As we had posted earlier on the IPL arbitration earlier which can be accessed here and here, following the “appeal” by BCCI in the Bombay High Court against the stay to the termination of its contract by the Board of Control for Cricket in India (BCCI), the court today upheld the order passed by Retired Justice B N Srikrishna, the single arbitrator. The single judge Bench of Justice S F Vazaifdar on 14th December dismissed the appeal filed by BCCI challenging the stay granted by the arbitrator and permitted Rajasthan Royals to participate in the IPL-4 auction that is to be held on January 8 and 9.

However, the court has imposed a condition on Rajasthan Royals directing them to file an affidavit before it by January 3 specifying full details of its ownership pattern and mode of control and that the three owners are in full control of their investment companies. As per the directions of the court, Rajasthan Royals will also have to submit US$2.83 million as guarantee to the BCCI for the contract and US$ 18 million as bank guarantee for the players.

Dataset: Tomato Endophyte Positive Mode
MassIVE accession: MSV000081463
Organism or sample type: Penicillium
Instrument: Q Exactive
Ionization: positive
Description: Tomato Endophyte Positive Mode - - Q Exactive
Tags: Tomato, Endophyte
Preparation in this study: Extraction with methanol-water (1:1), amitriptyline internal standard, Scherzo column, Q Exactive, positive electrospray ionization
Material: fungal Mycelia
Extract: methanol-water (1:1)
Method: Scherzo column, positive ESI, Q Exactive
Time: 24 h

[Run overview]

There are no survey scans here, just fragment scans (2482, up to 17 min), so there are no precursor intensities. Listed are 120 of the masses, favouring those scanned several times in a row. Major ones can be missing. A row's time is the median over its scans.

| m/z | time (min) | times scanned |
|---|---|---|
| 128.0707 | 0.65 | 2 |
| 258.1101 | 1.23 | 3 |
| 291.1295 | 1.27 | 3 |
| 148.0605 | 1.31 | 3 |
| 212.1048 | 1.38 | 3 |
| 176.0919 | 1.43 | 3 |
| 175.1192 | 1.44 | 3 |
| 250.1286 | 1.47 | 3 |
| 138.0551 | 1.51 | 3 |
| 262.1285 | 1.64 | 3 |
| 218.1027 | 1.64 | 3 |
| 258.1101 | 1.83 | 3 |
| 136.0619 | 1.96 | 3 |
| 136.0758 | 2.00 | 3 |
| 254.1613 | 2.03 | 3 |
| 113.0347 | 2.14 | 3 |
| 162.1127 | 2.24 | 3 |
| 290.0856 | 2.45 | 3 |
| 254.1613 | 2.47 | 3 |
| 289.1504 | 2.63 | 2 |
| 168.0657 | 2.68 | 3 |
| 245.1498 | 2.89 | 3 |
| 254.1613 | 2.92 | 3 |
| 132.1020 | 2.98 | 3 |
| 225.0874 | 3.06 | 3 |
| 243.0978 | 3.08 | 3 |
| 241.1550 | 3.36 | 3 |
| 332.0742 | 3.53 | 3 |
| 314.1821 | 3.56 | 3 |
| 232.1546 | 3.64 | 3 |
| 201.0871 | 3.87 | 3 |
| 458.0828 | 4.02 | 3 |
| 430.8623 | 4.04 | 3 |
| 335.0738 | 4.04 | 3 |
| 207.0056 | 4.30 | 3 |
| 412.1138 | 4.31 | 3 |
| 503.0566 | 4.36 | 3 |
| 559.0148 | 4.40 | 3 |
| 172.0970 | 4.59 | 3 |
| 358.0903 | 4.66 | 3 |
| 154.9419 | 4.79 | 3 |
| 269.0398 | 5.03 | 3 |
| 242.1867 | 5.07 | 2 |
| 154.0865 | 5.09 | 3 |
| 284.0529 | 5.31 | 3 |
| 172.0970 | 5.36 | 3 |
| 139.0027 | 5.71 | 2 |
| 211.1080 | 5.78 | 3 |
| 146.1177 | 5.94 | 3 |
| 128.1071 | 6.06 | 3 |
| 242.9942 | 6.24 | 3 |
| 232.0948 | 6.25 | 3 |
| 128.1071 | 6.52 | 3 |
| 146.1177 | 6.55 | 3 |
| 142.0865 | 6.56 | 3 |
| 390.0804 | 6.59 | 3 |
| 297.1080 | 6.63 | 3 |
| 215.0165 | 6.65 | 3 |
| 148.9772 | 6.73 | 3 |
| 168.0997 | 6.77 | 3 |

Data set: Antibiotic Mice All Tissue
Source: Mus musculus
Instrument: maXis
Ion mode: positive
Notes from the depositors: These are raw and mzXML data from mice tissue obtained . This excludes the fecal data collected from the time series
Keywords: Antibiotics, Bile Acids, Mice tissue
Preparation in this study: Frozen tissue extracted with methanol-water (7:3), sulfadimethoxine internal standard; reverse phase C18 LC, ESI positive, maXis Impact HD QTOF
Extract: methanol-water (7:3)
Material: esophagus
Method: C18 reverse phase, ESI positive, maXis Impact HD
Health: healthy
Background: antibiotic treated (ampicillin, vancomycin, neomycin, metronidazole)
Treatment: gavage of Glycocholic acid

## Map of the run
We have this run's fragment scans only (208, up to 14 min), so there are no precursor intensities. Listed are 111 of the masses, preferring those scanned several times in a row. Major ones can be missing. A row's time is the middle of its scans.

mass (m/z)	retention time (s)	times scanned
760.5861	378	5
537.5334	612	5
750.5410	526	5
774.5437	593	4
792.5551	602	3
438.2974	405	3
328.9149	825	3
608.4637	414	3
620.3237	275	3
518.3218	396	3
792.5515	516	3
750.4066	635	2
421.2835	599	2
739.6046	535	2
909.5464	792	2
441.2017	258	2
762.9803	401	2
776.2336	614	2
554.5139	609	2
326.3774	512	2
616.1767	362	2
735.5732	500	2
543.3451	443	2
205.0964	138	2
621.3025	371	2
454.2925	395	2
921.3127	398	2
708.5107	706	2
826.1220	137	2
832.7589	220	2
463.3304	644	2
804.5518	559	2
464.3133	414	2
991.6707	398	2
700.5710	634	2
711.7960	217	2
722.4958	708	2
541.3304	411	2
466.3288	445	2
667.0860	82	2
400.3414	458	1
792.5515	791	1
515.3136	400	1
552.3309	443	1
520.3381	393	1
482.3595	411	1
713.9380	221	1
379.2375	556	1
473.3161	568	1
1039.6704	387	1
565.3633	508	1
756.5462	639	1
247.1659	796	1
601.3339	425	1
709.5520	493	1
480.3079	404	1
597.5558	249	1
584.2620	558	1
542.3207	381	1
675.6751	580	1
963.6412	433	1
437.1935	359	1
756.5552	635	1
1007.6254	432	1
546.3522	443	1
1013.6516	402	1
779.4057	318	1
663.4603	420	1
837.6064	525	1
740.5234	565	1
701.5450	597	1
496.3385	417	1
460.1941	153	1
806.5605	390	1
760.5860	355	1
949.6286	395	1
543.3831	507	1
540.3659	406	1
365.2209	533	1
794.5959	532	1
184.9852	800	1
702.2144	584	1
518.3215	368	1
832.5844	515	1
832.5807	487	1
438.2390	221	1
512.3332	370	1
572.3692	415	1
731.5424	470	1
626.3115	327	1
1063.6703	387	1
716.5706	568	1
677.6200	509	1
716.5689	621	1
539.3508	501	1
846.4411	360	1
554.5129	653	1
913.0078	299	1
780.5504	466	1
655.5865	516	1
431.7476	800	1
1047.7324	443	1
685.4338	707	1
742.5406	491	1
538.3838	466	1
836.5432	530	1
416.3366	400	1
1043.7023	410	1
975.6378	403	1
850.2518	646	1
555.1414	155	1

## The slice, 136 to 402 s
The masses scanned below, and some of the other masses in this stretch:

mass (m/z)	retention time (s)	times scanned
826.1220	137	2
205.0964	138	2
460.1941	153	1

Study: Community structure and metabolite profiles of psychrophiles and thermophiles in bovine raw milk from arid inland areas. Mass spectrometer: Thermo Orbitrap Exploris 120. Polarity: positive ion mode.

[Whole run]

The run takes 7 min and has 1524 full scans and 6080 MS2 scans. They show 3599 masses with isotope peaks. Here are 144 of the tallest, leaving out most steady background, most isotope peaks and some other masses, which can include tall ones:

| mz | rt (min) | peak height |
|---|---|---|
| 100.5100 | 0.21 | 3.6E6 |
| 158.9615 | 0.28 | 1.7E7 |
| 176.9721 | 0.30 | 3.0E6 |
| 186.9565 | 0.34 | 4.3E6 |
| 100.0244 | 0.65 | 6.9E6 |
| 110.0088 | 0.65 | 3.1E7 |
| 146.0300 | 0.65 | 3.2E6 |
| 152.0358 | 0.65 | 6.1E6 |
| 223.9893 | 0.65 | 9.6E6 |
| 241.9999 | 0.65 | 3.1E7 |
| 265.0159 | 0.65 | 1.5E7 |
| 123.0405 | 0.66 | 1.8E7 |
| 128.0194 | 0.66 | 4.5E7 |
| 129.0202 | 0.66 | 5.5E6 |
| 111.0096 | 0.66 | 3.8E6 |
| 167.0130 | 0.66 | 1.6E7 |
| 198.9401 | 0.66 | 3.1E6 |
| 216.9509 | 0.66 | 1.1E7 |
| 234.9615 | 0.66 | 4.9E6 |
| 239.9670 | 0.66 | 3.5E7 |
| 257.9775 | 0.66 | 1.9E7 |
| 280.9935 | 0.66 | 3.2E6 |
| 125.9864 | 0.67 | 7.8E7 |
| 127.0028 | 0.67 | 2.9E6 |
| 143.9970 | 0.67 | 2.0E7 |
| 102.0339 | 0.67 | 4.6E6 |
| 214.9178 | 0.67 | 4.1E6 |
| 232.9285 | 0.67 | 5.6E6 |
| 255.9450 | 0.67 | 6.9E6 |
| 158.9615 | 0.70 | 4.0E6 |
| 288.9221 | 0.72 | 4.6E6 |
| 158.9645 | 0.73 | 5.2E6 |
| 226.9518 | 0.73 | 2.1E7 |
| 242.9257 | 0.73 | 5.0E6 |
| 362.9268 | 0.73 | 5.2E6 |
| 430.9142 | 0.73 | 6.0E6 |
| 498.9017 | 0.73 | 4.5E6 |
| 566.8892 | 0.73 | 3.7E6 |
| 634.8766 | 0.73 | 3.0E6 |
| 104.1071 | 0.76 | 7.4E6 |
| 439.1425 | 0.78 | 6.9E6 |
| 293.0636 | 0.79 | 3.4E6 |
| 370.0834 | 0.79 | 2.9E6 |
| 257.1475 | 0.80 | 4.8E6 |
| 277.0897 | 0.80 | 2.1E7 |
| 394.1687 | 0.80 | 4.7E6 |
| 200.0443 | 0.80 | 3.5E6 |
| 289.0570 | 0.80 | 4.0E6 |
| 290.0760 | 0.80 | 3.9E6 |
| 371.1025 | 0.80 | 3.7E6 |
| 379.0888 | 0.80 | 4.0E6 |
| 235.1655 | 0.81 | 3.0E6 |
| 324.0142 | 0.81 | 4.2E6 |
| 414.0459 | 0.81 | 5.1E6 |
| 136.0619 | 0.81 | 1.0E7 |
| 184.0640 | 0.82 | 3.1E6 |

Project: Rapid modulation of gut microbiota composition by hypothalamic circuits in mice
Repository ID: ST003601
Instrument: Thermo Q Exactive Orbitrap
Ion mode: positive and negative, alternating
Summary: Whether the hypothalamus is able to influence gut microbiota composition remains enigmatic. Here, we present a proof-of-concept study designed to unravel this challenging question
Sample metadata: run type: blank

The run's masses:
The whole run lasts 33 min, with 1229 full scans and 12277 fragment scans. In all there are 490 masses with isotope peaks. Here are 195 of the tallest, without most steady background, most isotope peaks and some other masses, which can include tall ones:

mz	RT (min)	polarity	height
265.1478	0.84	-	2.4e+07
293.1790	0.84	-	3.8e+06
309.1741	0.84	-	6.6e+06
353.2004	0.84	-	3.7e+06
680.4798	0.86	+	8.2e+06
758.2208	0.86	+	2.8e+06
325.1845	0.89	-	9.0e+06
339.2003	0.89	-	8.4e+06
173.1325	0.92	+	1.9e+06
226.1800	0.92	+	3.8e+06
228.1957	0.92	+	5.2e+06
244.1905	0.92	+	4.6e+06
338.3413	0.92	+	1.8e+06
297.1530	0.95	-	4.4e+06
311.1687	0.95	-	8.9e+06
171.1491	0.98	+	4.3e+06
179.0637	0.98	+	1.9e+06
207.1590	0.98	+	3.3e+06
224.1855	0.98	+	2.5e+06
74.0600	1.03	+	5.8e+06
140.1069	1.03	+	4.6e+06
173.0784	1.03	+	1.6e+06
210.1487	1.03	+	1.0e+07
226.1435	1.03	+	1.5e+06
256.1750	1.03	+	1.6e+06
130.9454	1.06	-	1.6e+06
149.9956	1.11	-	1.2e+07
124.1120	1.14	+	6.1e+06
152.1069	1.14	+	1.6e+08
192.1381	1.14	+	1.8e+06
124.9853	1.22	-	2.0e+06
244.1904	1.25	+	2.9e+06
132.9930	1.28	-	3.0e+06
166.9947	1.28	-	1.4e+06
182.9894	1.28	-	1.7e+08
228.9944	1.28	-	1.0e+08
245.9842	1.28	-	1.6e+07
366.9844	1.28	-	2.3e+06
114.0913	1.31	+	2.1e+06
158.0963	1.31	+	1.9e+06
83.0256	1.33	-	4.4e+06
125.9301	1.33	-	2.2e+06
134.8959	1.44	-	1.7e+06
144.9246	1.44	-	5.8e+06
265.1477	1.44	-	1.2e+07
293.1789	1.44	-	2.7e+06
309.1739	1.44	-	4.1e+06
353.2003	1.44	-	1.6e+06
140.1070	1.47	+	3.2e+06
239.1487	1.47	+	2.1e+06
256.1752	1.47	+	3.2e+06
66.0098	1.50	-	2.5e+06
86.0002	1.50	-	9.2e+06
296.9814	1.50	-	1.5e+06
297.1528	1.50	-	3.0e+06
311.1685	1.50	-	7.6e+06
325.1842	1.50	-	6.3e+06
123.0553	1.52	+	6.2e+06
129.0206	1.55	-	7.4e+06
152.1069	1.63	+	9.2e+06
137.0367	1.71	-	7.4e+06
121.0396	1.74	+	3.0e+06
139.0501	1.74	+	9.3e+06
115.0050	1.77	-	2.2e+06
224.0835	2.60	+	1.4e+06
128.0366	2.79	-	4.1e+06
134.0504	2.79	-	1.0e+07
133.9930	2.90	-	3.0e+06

Similarly, in case of Kings XI, BCCI suffered yet another setback the very next day when its appeal to a higher bench of the Bombay High Court against the orders passed by single judge bench of Justice Shiavax Vazifdar got dismissed. A two judge bench comprising of Justice D Y Chandrachud and Justice Anoop Mohata ruled that the entire basis of the letter of termination issued by the BCCI to the Mohali franchise was "erroneous and flawed". Earlier, due to Justice Srikrishna rescuing himself from the arbitration proceedings, Justice Vazifdar had granted interim relief till a new arbitrator was appointed and finally disposed of the dispute, which itself could take a long time.